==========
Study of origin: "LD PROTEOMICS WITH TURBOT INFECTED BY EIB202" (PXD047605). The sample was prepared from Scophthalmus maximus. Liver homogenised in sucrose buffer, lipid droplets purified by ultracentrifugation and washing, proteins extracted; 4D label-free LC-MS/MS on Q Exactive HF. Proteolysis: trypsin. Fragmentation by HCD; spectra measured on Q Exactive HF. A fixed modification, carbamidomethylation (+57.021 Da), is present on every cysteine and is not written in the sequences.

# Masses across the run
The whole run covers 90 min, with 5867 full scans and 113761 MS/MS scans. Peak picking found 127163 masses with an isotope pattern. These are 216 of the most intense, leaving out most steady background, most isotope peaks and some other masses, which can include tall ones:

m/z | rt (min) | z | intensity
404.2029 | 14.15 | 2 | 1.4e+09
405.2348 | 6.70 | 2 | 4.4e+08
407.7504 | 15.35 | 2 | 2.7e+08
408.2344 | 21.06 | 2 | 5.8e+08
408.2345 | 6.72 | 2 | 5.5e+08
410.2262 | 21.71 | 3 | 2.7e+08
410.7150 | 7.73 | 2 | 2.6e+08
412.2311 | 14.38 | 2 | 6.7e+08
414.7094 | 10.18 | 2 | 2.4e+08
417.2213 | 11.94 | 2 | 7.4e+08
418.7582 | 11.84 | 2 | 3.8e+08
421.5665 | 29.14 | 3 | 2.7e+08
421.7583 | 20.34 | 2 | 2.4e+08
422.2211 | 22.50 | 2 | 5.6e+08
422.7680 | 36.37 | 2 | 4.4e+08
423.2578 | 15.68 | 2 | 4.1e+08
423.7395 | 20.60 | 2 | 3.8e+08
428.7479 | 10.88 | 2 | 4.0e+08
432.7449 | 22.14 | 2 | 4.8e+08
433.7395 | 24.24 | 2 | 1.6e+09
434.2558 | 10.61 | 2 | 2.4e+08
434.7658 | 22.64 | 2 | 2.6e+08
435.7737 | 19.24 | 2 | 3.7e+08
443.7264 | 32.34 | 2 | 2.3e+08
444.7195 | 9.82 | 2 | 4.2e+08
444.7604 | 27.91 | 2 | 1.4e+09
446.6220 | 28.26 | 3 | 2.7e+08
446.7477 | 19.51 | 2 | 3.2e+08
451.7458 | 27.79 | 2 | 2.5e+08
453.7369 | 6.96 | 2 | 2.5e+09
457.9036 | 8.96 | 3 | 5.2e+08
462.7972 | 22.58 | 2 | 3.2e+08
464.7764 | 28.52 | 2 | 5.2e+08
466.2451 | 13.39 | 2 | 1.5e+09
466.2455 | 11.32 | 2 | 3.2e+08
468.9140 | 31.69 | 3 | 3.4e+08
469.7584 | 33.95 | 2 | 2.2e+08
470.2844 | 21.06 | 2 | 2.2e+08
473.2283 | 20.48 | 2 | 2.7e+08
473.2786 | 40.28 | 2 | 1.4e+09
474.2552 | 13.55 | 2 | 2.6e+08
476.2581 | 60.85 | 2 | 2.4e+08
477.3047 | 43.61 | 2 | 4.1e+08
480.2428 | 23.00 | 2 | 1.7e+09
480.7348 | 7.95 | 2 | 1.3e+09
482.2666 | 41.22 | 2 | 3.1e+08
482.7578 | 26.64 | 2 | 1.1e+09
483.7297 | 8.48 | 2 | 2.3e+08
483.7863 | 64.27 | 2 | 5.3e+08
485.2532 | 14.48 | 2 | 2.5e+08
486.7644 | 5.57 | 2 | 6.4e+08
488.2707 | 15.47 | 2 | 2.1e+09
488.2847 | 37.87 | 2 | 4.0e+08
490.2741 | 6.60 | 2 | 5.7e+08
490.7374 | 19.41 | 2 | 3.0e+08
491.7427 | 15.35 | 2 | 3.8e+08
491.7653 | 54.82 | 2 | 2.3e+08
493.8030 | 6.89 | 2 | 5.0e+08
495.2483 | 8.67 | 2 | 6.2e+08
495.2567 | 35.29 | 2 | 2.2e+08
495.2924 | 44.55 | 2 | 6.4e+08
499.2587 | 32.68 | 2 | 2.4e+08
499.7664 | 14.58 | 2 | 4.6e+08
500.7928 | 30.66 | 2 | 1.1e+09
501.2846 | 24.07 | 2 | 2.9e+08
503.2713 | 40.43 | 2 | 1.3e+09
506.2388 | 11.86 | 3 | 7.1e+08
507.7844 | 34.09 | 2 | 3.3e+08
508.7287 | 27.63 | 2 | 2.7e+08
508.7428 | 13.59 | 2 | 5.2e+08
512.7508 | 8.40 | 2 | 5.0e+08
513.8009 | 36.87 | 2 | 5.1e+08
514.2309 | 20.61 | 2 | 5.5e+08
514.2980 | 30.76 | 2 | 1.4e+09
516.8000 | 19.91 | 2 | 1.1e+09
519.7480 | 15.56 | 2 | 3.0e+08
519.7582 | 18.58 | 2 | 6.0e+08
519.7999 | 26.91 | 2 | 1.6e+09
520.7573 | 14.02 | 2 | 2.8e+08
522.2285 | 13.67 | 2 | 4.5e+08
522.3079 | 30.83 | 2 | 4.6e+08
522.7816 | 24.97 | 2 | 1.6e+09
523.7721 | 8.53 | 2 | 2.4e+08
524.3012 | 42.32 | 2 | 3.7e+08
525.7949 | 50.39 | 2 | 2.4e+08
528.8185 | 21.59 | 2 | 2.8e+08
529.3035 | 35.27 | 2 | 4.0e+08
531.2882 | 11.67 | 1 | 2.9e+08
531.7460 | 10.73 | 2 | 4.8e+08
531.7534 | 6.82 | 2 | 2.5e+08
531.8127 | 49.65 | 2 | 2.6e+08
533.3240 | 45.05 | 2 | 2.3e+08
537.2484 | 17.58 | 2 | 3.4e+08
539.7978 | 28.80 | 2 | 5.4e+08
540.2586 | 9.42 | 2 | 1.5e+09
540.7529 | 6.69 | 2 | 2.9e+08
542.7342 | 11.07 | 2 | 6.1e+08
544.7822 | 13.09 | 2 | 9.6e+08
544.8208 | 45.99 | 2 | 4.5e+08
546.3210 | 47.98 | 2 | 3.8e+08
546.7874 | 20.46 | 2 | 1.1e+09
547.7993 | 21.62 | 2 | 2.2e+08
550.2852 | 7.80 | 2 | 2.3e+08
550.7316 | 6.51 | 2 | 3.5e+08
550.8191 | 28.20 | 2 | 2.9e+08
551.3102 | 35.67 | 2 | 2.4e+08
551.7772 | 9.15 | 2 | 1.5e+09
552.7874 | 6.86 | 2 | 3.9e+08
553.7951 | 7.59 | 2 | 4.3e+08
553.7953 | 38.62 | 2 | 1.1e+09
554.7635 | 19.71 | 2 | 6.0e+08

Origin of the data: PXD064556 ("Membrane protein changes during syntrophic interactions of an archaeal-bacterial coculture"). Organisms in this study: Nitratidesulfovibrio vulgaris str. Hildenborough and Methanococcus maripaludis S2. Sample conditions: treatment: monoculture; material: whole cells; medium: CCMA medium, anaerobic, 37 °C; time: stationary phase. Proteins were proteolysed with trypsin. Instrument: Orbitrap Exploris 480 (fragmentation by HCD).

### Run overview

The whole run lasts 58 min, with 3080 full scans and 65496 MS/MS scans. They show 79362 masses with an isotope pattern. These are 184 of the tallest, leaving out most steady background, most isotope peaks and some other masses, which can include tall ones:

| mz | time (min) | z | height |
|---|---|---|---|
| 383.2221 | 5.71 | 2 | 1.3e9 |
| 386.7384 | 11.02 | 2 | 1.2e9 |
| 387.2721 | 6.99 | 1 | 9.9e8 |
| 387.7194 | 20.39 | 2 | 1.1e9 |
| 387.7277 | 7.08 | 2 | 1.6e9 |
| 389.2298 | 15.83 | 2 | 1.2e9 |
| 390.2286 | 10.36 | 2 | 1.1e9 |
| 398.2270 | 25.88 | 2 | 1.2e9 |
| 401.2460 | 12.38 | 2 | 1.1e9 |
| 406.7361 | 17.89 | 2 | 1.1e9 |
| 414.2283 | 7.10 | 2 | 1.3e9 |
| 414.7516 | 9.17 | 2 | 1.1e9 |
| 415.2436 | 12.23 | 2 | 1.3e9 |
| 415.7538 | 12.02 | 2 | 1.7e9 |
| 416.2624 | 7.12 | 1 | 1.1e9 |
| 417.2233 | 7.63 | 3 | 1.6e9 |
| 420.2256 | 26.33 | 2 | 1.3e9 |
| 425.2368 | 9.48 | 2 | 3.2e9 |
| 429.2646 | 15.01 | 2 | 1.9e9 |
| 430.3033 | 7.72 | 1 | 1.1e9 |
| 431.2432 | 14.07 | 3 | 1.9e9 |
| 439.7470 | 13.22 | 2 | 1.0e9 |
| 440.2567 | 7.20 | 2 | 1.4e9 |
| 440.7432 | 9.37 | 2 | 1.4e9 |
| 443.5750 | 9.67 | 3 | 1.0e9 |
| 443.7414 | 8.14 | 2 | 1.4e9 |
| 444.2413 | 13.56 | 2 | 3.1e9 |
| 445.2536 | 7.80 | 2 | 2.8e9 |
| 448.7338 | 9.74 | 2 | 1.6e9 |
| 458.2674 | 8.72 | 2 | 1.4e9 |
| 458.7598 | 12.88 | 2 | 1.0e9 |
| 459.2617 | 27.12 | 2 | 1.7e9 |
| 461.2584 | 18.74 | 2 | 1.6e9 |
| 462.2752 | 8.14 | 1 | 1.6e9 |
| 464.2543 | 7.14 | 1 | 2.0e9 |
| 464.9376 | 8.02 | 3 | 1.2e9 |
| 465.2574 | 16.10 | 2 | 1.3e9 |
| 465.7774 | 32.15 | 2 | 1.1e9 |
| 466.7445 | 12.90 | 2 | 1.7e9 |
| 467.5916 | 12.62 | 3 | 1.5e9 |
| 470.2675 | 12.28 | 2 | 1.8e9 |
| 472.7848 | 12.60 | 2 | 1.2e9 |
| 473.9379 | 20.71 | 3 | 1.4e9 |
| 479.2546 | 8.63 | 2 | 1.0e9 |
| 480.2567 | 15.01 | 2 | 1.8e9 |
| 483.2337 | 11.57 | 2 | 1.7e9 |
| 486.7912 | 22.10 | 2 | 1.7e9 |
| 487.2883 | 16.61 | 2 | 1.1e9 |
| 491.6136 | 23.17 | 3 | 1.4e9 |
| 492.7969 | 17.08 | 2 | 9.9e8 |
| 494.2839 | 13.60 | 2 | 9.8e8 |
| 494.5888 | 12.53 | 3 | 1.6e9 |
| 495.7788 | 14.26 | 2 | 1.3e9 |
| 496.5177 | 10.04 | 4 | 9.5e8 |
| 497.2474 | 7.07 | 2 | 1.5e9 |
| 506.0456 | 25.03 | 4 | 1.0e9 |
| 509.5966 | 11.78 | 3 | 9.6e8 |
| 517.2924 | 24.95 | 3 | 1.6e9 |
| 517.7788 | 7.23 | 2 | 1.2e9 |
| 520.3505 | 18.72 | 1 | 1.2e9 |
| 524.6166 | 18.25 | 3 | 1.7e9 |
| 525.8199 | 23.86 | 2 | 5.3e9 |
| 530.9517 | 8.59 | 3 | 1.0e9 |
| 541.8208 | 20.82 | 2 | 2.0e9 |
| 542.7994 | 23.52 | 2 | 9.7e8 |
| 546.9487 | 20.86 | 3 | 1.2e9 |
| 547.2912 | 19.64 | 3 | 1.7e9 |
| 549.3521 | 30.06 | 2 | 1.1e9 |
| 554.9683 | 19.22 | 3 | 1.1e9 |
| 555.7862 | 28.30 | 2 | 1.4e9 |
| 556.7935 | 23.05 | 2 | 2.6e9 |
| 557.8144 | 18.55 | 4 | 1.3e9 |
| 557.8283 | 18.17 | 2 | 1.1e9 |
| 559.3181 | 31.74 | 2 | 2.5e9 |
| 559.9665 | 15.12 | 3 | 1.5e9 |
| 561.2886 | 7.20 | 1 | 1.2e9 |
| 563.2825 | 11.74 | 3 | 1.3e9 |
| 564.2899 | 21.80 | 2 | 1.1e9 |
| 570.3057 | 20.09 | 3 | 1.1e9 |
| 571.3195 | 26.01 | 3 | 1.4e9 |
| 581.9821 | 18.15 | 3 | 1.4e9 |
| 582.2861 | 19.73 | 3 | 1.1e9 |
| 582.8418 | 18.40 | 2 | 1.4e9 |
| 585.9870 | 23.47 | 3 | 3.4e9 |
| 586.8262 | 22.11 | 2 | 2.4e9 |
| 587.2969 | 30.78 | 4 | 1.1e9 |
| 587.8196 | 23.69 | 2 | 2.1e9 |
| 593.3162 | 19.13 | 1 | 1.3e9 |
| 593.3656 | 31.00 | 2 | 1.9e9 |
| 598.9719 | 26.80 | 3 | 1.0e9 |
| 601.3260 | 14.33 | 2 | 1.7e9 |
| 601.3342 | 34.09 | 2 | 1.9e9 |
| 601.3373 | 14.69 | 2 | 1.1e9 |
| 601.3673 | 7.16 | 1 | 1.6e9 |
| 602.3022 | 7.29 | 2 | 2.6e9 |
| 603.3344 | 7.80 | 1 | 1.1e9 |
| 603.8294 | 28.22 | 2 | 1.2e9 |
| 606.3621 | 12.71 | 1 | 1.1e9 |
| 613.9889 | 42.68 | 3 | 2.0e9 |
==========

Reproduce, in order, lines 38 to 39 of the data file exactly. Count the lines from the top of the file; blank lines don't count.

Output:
466.2451 | 13.39 | 2 | 1.5e+09
466.2455 | 11.32 | 2 | 3.2e+08